In today’s society tattoos have become more mainstream and socially acceptable, but that doesn’t mean that employers must allow or tolerate visible tattoos in a work environment. So, why do discrimination laws not protect tattooed individuals from workplace discrimination?
Title VII of the Civil Rights Act of 1964 is a federal statute which prohibits employers from discriminating against individuals based on race, color, religion, sex, and national origin. 42 U.S.C. § 2000e-2(a). Physical appearance (including body art and tattoos) is simply not a protected category and thus can generally be controlled by an employer’s policies without being considered workplace discrimination. Interestingly, a handful of cities, including Washington, D.C., Santa Cruz, CA, Madison, WI, and Urbana, IL, have enacted certain laws prohibiting workplace discrimination based on “physical appearance.” However, besides these local laws, there is no explicit protection for employees with tattoos.
Where the line becomes blurred is when workplace appearance and dress code policies interfere with above-protected categories. For example, workplace appearance policies may be deemed illegal if they have a discriminatory impact (even if unintended) on a protected class (i.e. African Americans or males) who are being treated differently because they are more likely to have visible tattoos. Additionally, workplace appearance policies cannot put restrictions on an employee’s sincerely held religious beliefs. A dress code policy that prohibits employees from wearing hats or head coverings may constitute religious discrimination against individuals who wear turbans or hijabs for religious purposes. In these situations, Title VII requires employers to provide a “reasonable accommodation” for the religious beliefs and practices of an employee unless doing so would pose an undue hardship, meaning employers must make an exception to their typical dress code for certain employees.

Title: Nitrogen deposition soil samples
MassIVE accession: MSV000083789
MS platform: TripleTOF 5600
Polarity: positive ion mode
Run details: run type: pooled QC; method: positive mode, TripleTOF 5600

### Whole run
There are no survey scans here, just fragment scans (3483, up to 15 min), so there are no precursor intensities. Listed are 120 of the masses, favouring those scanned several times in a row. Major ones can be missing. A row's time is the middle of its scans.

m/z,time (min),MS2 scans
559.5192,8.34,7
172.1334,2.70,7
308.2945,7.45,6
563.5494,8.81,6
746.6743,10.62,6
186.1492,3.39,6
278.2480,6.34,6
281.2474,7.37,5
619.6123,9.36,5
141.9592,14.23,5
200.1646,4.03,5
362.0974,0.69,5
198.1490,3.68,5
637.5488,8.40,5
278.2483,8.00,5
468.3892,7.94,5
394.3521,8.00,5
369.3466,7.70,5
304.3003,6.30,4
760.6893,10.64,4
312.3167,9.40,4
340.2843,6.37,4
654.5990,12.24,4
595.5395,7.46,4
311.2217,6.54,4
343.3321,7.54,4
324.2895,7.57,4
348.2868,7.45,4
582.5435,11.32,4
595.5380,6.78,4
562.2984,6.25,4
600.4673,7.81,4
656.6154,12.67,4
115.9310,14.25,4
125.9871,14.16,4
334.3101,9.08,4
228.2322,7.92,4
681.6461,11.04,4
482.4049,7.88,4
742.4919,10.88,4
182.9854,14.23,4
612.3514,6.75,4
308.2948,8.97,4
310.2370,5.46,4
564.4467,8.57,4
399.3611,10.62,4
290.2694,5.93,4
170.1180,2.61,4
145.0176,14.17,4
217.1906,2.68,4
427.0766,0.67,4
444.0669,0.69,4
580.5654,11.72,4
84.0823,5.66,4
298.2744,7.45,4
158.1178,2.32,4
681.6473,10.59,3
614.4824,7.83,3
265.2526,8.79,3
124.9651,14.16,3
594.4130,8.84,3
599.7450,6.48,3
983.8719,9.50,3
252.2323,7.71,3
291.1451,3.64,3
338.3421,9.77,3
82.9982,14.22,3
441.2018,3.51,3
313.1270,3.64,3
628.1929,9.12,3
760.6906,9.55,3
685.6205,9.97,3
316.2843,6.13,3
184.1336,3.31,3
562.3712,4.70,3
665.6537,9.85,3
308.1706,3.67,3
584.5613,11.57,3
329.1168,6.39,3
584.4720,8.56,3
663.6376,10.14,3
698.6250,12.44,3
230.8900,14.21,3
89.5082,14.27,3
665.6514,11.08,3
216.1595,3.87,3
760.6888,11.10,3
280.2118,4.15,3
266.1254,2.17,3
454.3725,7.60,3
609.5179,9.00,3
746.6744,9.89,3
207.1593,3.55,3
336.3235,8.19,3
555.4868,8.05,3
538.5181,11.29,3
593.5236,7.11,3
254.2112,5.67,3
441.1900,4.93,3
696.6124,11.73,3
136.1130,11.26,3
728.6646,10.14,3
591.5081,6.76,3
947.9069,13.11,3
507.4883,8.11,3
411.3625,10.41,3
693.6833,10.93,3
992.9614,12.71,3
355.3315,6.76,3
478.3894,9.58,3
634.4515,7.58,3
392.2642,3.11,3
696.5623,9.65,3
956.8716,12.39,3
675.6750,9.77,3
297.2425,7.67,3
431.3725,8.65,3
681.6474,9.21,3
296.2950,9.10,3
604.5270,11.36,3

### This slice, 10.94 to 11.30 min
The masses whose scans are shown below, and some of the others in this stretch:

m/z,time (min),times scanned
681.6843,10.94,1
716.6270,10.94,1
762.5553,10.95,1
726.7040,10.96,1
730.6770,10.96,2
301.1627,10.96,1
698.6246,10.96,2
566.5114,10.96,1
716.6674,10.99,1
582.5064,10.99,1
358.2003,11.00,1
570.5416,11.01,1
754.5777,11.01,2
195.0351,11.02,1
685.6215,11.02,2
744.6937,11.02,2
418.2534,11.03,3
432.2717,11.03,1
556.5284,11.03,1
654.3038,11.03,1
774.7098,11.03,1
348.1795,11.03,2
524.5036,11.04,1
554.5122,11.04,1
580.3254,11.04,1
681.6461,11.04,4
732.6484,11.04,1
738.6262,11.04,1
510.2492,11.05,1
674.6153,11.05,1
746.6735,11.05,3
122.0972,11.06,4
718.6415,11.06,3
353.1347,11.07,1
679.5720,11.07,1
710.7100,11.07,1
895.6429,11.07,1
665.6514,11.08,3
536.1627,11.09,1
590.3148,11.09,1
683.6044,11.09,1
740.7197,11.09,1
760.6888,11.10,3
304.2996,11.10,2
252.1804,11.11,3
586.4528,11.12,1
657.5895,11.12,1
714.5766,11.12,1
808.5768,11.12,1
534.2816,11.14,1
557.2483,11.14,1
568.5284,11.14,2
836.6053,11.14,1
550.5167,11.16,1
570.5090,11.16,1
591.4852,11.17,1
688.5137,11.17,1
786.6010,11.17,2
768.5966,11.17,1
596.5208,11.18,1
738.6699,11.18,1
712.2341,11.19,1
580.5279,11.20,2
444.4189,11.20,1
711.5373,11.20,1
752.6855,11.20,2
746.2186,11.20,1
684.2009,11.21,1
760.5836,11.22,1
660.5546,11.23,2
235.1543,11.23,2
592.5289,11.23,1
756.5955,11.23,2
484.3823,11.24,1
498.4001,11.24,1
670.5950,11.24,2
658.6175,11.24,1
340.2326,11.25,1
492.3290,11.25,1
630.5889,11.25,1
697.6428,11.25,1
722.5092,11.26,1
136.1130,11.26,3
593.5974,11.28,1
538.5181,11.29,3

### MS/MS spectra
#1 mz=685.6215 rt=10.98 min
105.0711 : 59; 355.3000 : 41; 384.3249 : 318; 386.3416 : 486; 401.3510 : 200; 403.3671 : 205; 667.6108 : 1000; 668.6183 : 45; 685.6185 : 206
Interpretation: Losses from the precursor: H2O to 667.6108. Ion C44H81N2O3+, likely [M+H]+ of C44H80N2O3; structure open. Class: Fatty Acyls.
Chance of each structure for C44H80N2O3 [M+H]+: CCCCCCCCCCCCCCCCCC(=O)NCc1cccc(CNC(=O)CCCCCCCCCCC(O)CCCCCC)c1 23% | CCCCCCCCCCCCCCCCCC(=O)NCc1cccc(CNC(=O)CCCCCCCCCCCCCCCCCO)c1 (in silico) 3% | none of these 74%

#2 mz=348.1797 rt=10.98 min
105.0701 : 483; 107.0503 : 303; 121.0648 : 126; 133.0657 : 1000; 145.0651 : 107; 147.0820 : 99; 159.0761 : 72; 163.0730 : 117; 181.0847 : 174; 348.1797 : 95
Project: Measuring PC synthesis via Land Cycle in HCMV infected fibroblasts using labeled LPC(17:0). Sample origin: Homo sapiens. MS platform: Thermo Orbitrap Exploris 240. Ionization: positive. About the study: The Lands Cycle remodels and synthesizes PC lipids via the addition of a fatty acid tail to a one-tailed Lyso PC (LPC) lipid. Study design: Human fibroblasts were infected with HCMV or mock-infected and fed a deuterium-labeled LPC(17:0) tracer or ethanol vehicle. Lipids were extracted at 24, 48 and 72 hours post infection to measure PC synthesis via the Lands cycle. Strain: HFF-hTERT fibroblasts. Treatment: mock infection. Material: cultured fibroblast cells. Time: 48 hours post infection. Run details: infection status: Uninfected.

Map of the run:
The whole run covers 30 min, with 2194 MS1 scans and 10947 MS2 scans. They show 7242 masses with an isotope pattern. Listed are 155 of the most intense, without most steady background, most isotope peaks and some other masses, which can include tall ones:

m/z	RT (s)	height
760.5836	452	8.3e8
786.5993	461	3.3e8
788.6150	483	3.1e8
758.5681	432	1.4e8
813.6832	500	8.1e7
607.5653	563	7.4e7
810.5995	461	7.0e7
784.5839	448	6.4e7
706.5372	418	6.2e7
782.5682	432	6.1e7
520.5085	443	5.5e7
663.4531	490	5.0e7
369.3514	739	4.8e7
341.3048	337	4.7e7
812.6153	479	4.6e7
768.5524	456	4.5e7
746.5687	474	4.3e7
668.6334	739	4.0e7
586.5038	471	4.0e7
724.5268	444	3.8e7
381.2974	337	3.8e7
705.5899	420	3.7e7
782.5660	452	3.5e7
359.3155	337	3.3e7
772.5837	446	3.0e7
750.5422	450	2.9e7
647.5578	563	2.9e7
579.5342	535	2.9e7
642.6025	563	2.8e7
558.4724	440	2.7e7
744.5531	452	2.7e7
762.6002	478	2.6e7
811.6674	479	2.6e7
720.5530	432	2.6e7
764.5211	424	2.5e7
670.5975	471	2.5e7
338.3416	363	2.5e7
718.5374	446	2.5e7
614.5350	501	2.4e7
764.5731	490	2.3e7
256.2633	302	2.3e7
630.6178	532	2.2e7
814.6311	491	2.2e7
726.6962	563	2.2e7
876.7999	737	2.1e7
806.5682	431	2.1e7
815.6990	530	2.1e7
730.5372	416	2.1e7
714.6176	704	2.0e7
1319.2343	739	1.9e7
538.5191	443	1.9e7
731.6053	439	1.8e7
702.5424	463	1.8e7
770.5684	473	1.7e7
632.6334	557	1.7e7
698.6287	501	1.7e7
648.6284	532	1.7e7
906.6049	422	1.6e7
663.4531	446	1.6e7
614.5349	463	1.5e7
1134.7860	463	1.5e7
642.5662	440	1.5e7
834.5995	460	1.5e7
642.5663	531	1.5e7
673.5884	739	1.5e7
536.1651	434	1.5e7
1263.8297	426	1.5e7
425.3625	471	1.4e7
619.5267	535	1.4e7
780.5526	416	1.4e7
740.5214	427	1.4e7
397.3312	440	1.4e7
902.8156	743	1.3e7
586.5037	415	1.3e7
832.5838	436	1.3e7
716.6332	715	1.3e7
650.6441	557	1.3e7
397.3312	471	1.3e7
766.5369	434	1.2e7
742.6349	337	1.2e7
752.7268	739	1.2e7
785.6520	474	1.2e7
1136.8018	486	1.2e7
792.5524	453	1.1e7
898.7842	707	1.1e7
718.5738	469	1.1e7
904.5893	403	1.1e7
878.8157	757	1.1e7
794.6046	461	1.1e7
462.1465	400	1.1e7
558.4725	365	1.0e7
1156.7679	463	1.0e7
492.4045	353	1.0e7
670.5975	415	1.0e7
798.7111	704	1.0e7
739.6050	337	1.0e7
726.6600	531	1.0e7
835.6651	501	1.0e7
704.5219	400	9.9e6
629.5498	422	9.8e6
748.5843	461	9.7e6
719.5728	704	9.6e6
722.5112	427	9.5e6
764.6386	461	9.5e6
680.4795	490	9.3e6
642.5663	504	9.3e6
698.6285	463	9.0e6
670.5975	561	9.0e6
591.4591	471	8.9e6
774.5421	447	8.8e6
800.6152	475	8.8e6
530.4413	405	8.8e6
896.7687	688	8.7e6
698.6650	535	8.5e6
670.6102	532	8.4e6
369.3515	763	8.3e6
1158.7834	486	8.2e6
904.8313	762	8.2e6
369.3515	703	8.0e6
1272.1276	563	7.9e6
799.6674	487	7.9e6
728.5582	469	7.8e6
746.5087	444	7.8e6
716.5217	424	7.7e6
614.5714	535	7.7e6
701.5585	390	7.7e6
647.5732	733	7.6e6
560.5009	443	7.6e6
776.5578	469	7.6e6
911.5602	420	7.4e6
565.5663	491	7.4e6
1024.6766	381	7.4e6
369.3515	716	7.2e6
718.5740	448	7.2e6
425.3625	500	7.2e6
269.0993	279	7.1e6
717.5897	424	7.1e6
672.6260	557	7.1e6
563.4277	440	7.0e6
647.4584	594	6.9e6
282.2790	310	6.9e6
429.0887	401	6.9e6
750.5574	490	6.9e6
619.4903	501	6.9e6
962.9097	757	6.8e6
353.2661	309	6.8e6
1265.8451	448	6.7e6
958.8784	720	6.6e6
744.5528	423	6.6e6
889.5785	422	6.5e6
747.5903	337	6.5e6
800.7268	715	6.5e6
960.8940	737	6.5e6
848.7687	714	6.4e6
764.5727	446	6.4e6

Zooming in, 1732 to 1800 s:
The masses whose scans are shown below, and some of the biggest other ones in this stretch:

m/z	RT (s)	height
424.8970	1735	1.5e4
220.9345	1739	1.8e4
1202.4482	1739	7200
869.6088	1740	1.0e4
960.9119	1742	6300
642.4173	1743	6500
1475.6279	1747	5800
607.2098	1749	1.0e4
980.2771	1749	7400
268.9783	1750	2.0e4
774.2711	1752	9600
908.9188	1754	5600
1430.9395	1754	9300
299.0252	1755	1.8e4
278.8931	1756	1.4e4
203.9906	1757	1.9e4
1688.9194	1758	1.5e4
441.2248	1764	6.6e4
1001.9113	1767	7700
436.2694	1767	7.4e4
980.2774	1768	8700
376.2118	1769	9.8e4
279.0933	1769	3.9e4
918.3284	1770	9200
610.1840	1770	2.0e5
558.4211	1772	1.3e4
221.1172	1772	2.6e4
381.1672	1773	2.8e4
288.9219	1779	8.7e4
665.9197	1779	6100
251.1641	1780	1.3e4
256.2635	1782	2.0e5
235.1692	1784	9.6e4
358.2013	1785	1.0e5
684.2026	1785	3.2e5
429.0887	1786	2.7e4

This argument has been extended to tattoo discrimination against individuals whose tattoos are a form of religious or cultural expression. However, these cases have largely failed because employers can simply insulate themselves by articulating a legitimate non-discriminatory reason for their no-ink policy, such as the desire to promote a professional atmosphere. So long as the workplace appearance policy is applied to all employees and job applicants consistently and equally, an employer has the right to set conditions of employment, including prohibiting tattoos.
Although tattooed individuals are becoming increasingly prevalent among our population, individuals who want to avoid being subject to “tattoo discrimination” would be wise to keep their tattoos covered during interviews and at work.
This article is presented by the Dallas employment lawyers at Clouse Dunn LLP. To speak with an employment attorney about a workplace discrimination matter, send an email to firstname.lastname@example.org or call (214) 239-2705.
About Keith Clouse / Dallas Employment Lawyer Keith Clouse
Keith Clouse is a Texas employment law specialist with over 25 years of experience representing senior executives, business owners, physicians, and corporations in complex employment litigation, arbitration, and negotiations. Senior executives, physicians and other professionals consistently rely on Mr. Clouse for employment law expertise and advice on employment contracts, covenants not to compete, severance agreements, trade secret disputes, breach of fiduciary duty claims, and claims based on workplace discrimination, retaliation, and harassment. Source CDKLawyers.com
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